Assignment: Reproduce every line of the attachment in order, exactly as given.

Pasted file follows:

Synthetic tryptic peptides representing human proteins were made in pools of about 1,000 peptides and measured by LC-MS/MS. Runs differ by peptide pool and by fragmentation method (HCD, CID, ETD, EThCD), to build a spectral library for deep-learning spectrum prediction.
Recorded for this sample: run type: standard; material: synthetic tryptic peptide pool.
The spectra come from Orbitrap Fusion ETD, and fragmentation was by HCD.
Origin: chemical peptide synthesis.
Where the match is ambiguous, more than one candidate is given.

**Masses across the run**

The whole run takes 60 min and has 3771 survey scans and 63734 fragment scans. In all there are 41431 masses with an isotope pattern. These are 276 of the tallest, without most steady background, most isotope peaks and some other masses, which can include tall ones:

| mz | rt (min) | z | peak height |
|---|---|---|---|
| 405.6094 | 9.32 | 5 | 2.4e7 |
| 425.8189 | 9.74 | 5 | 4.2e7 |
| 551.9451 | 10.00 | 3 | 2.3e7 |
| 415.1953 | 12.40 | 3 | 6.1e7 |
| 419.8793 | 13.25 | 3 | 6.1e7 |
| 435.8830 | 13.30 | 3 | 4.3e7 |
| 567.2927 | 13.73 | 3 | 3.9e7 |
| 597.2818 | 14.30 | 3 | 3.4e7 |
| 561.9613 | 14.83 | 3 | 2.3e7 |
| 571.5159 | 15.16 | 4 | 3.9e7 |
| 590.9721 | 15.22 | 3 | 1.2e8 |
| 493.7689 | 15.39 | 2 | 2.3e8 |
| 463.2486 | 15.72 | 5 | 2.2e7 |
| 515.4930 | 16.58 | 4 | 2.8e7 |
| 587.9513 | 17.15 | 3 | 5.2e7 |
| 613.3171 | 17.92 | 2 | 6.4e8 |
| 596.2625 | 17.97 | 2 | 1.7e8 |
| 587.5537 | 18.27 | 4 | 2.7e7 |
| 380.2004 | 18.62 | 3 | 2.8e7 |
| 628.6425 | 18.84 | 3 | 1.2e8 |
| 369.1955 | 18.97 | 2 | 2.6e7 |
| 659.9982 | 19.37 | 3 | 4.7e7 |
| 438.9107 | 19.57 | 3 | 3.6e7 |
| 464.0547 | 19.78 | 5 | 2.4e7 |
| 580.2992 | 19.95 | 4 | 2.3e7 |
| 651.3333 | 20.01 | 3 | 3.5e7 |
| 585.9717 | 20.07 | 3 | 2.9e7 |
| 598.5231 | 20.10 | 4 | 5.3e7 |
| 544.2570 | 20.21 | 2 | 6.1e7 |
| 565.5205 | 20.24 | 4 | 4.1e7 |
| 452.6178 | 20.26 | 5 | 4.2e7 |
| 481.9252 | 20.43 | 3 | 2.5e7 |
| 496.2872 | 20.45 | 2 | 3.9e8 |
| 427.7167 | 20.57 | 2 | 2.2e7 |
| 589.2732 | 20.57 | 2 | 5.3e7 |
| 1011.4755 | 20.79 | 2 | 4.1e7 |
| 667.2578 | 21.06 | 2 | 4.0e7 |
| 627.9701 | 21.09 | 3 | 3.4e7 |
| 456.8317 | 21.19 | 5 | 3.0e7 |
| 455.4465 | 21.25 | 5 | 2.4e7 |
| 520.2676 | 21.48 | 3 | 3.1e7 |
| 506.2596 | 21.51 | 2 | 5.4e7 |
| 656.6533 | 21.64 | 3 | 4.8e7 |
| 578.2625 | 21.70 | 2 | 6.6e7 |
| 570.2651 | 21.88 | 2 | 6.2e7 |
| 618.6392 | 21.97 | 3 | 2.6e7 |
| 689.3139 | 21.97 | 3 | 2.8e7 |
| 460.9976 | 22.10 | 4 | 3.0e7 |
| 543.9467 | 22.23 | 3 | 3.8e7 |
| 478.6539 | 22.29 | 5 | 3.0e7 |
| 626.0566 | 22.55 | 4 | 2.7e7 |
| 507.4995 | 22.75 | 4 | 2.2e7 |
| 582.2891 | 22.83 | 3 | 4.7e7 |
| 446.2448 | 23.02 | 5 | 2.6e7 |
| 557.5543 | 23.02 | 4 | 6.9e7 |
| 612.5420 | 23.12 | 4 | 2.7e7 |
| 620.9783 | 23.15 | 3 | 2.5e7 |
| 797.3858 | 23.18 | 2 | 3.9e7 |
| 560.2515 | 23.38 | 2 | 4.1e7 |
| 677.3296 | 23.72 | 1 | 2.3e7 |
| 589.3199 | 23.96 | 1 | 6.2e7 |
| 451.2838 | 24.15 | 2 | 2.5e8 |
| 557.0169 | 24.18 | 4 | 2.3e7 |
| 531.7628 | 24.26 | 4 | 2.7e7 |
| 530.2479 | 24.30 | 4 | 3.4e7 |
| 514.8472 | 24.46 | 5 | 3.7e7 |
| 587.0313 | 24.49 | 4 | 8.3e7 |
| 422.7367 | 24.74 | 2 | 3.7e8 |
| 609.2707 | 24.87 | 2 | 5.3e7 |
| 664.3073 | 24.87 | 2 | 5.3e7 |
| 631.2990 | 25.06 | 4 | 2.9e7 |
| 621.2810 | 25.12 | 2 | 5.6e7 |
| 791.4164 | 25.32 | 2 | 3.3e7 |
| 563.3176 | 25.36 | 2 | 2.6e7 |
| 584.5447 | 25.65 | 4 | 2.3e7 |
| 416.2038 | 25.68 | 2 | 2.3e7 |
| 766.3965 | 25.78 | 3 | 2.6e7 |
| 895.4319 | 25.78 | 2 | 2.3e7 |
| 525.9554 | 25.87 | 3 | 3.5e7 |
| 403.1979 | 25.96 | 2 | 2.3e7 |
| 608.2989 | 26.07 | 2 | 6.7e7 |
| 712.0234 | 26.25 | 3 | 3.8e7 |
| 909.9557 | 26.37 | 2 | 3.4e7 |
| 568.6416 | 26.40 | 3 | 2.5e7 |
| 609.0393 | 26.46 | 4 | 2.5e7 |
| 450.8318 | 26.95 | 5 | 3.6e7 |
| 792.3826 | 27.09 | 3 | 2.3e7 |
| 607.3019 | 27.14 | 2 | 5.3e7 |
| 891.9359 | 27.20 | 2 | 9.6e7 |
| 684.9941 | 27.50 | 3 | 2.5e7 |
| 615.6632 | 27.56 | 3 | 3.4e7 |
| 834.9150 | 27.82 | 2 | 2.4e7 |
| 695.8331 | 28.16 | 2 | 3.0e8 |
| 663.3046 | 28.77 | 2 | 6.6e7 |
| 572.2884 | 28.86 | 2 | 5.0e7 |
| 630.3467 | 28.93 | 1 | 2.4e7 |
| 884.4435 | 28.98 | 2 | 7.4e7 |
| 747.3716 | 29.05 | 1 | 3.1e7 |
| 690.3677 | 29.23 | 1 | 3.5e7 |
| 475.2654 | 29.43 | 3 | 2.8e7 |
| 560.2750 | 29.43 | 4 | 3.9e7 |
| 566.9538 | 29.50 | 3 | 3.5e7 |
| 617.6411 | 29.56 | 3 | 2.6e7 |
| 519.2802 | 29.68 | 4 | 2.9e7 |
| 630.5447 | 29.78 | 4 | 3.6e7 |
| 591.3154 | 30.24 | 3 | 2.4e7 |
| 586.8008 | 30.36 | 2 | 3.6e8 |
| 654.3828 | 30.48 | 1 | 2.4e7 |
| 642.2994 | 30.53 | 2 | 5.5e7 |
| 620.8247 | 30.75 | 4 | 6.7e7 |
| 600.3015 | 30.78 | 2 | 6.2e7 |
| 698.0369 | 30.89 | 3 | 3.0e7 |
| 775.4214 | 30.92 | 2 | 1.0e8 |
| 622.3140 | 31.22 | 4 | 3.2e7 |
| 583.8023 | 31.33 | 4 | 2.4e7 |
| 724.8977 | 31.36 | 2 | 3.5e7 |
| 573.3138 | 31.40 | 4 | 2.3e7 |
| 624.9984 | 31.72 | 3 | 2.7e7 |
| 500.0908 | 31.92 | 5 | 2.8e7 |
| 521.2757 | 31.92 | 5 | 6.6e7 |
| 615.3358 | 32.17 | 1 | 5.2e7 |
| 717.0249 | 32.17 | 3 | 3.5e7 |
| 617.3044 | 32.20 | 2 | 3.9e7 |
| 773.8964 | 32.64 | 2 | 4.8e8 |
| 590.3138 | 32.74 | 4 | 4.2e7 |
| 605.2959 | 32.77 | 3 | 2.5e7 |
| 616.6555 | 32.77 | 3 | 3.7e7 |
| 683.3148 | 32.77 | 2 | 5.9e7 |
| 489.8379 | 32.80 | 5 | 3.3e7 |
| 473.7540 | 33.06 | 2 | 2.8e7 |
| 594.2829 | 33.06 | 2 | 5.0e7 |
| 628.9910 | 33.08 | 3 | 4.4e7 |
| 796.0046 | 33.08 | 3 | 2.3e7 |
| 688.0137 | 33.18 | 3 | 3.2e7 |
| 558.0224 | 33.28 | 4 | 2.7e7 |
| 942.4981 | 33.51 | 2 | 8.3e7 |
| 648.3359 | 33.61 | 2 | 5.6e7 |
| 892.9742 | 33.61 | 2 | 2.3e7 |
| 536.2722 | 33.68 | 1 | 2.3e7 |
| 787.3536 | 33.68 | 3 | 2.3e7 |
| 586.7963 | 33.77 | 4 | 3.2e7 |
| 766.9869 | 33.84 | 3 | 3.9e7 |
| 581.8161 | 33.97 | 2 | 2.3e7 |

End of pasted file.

Synthetic tryptic peptides representing human proteins were made in pools of about 1,000 peptides and measured by LC-MS/MS. Runs differ by peptide pool and by fragmentation method (HCD, CID, ETD, EThCD), to build a spectral library for deep-learning spectrum prediction.
Recorded for this sample: run type: standard; material: synthetic tryptic peptide pool.
The spectra come from Orbitrap Fusion ETD, and fragmentation was by HCD.
Origin: chemical peptide synthesis.
Where the match is ambiguous, more than one candidate is given.

**Masses across the run**

The whole run takes 60 min and has 3771 survey scans and 63734 fragment scans. In all there are 41431 masses with an isotope pattern. These are 276 of the tallest, without most steady background, most isotope peaks and some other masses, which can include tall ones:

| mz | rt (min) | z | peak height |
|---|---|---|---|
| 405.6094 | 9.32 | 5 | 2.4e7 |
| 425.8189 | 9.74 | 5 | 4.2e7 |
| 551.9451 | 10.00 | 3 | 2.3e7 |
| 415.1953 | 12.40 | 3 | 6.1e7 |
| 419.8793 | 13.25 | 3 | 6.1e7 |
| 435.8830 | 13.30 | 3 | 4.3e7 |
| 567.2927 | 13.73 | 3 | 3.9e7 |
| 597.2818 | 14.30 | 3 | 3.4e7 |
| 561.9613 | 14.83 | 3 | 2.3e7 |
| 571.5159 | 15.16 | 4 | 3.9e7 |
| 590.9721 | 15.22 | 3 | 1.2e8 |
| 493.7689 | 15.39 | 2 | 2.3e8 |
| 463.2486 | 15.72 | 5 | 2.2e7 |
| 515.4930 | 16.58 | 4 | 2.8e7 |
| 587.9513 | 17.15 | 3 | 5.2e7 |
| 613.3171 | 17.92 | 2 | 6.4e8 |
| 596.2625 | 17.97 | 2 | 1.7e8 |
| 587.5537 | 18.27 | 4 | 2.7e7 |
| 380.2004 | 18.62 | 3 | 2.8e7 |
| 628.6425 | 18.84 | 3 | 1.2e8 |
| 369.1955 | 18.97 | 2 | 2.6e7 |
| 659.9982 | 19.37 | 3 | 4.7e7 |
| 438.9107 | 19.57 | 3 | 3.6e7 |
| 464.0547 | 19.78 | 5 | 2.4e7 |
| 580.2992 | 19.95 | 4 | 2.3e7 |
| 651.3333 | 20.01 | 3 | 3.5e7 |
| 585.9717 | 20.07 | 3 | 2.9e7 |
| 598.5231 | 20.10 | 4 | 5.3e7 |
| 544.2570 | 20.21 | 2 | 6.1e7 |
| 565.5205 | 20.24 | 4 | 4.1e7 |
| 452.6178 | 20.26 | 5 | 4.2e7 |
| 481.9252 | 20.43 | 3 | 2.5e7 |
| 496.2872 | 20.45 | 2 | 3.9e8 |
| 427.7167 | 20.57 | 2 | 2.2e7 |
| 589.2732 | 20.57 | 2 | 5.3e7 |
| 1011.4755 | 20.79 | 2 | 4.1e7 |
| 667.2578 | 21.06 | 2 | 4.0e7 |
| 627.9701 | 21.09 | 3 | 3.4e7 |
| 456.8317 | 21.19 | 5 | 3.0e7 |
| 455.4465 | 21.25 | 5 | 2.4e7 |
| 520.2676 | 21.48 | 3 | 3.1e7 |
| 506.2596 | 21.51 | 2 | 5.4e7 |
| 656.6533 | 21.64 | 3 | 4.8e7 |
| 578.2625 | 21.70 | 2 | 6.6e7 |
| 570.2651 | 21.88 | 2 | 6.2e7 |
| 618.6392 | 21.97 | 3 | 2.6e7 |
| 689.3139 | 21.97 | 3 | 2.8e7 |
| 460.9976 | 22.10 | 4 | 3.0e7 |
| 543.9467 | 22.23 | 3 | 3.8e7 |
| 478.6539 | 22.29 | 5 | 3.0e7 |
| 626.0566 | 22.55 | 4 | 2.7e7 |
| 507.4995 | 22.75 | 4 | 2.2e7 |
| 582.2891 | 22.83 | 3 | 4.7e7 |
| 446.2448 | 23.02 | 5 | 2.6e7 |
| 557.5543 | 23.02 | 4 | 6.9e7 |
| 612.5420 | 23.12 | 4 | 2.7e7 |
| 620.9783 | 23.15 | 3 | 2.5e7 |
| 797.3858 | 23.18 | 2 | 3.9e7 |
| 560.2515 | 23.38 | 2 | 4.1e7 |
| 677.3296 | 23.72 | 1 | 2.3e7 |
| 589.3199 | 23.96 | 1 | 6.2e7 |
| 451.2838 | 24.15 | 2 | 2.5e8 |
| 557.0169 | 24.18 | 4 | 2.3e7 |
| 531.7628 | 24.26 | 4 | 2.7e7 |
| 530.2479 | 24.30 | 4 | 3.4e7 |
| 514.8472 | 24.46 | 5 | 3.7e7 |
| 587.0313 | 24.49 | 4 | 8.3e7 |
| 422.7367 | 24.74 | 2 | 3.7e8 |
| 609.2707 | 24.87 | 2 | 5.3e7 |
| 664.3073 | 24.87 | 2 | 5.3e7 |
| 631.2990 | 25.06 | 4 | 2.9e7 |
| 621.2810 | 25.12 | 2 | 5.6e7 |
| 791.4164 | 25.32 | 2 | 3.3e7 |
| 563.3176 | 25.36 | 2 | 2.6e7 |
| 584.5447 | 25.65 | 4 | 2.3e7 |
| 416.2038 | 25.68 | 2 | 2.3e7 |
| 766.3965 | 25.78 | 3 | 2.6e7 |
| 895.4319 | 25.78 | 2 | 2.3e7 |
| 525.9554 | 25.87 | 3 | 3.5e7 |
| 403.1979 | 25.96 | 2 | 2.3e7 |
| 608.2989 | 26.07 | 2 | 6.7e7 |
| 712.0234 | 26.25 | 3 | 3.8e7 |
| 909.9557 | 26.37 | 2 | 3.4e7 |
| 568.6416 | 26.40 | 3 | 2.5e7 |
| 609.0393 | 26.46 | 4 | 2.5e7 |
| 450.8318 | 26.95 | 5 | 3.6e7 |
| 792.3826 | 27.09 | 3 | 2.3e7 |
| 607.3019 | 27.14 | 2 | 5.3e7 |
| 891.9359 | 27.20 | 2 | 9.6e7 |
| 684.9941 | 27.50 | 3 | 2.5e7 |
| 615.6632 | 27.56 | 3 | 3.4e7 |
| 834.9150 | 27.82 | 2 | 2.4e7 |
| 695.8331 | 28.16 | 2 | 3.0e8 |
| 663.3046 | 28.77 | 2 | 6.6e7 |
| 572.2884 | 28.86 | 2 | 5.0e7 |
| 630.3467 | 28.93 | 1 | 2.4e7 |
| 884.4435 | 28.98 | 2 | 7.4e7 |
| 747.3716 | 29.05 | 1 | 3.1e7 |
| 690.3677 | 29.23 | 1 | 3.5e7 |
| 475.2654 | 29.43 | 3 | 2.8e7 |
| 560.2750 | 29.43 | 4 | 3.9e7 |
| 566.9538 | 29.50 | 3 | 3.5e7 |
| 617.6411 | 29.56 | 3 | 2.6e7 |
| 519.2802 | 29.68 | 4 | 2.9e7 |
| 630.5447 | 29.78 | 4 | 3.6e7 |
| 591.3154 | 30.24 | 3 | 2.4e7 |
| 586.8008 | 30.36 | 2 | 3.6e8 |
| 654.3828 | 30.48 | 1 | 2.4e7 |
| 642.2994 | 30.53 | 2 | 5.5e7 |
| 620.8247 | 30.75 | 4 | 6.7e7 |
| 600.3015 | 30.78 | 2 | 6.2e7 |
| 698.0369 | 30.89 | 3 | 3.0e7 |
| 775.4214 | 30.92 | 2 | 1.0e8 |
| 622.3140 | 31.22 | 4 | 3.2e7 |
| 583.8023 | 31.33 | 4 | 2.4e7 |
| 724.8977 | 31.36 | 2 | 3.5e7 |
| 573.3138 | 31.40 | 4 | 2.3e7 |
| 624.9984 | 31.72 | 3 | 2.7e7 |
| 500.0908 | 31.92 | 5 | 2.8e7 |
| 521.2757 | 31.92 | 5 | 6.6e7 |
| 615.3358 | 32.17 | 1 | 5.2e7 |
| 717.0249 | 32.17 | 3 | 3.5e7 |
| 617.3044 | 32.20 | 2 | 3.9e7 |
| 773.8964 | 32.64 | 2 | 4.8e8 |
| 590.3138 | 32.74 | 4 | 4.2e7 |
| 605.2959 | 32.77 | 3 | 2.5e7 |
| 616.6555 | 32.77 | 3 | 3.7e7 |
| 683.3148 | 32.77 | 2 | 5.9e7 |
| 489.8379 | 32.80 | 5 | 3.3e7 |
| 473.7540 | 33.06 | 2 | 2.8e7 |
| 594.2829 | 33.06 | 2 | 5.0e7 |
| 628.9910 | 33.08 | 3 | 4.4e7 |
| 796.0046 | 33.08 | 3 | 2.3e7 |
| 688.0137 | 33.18 | 3 | 3.2e7 |
| 558.0224 | 33.28 | 4 | 2.7e7 |
| 942.4981 | 33.51 | 2 | 8.3e7 |
| 648.3359 | 33.61 | 2 | 5.6e7 |
| 892.9742 | 33.61 | 2 | 2.3e7 |
| 536.2722 | 33.68 | 1 | 2.3e7 |
| 787.3536 | 33.68 | 3 | 2.3e7 |
| 586.7963 | 33.77 | 4 | 3.2e7 |
| 766.9869 | 33.84 | 3 | 3.9e7 |
| 581.8161 | 33.97 | 2 | 2.3e7 |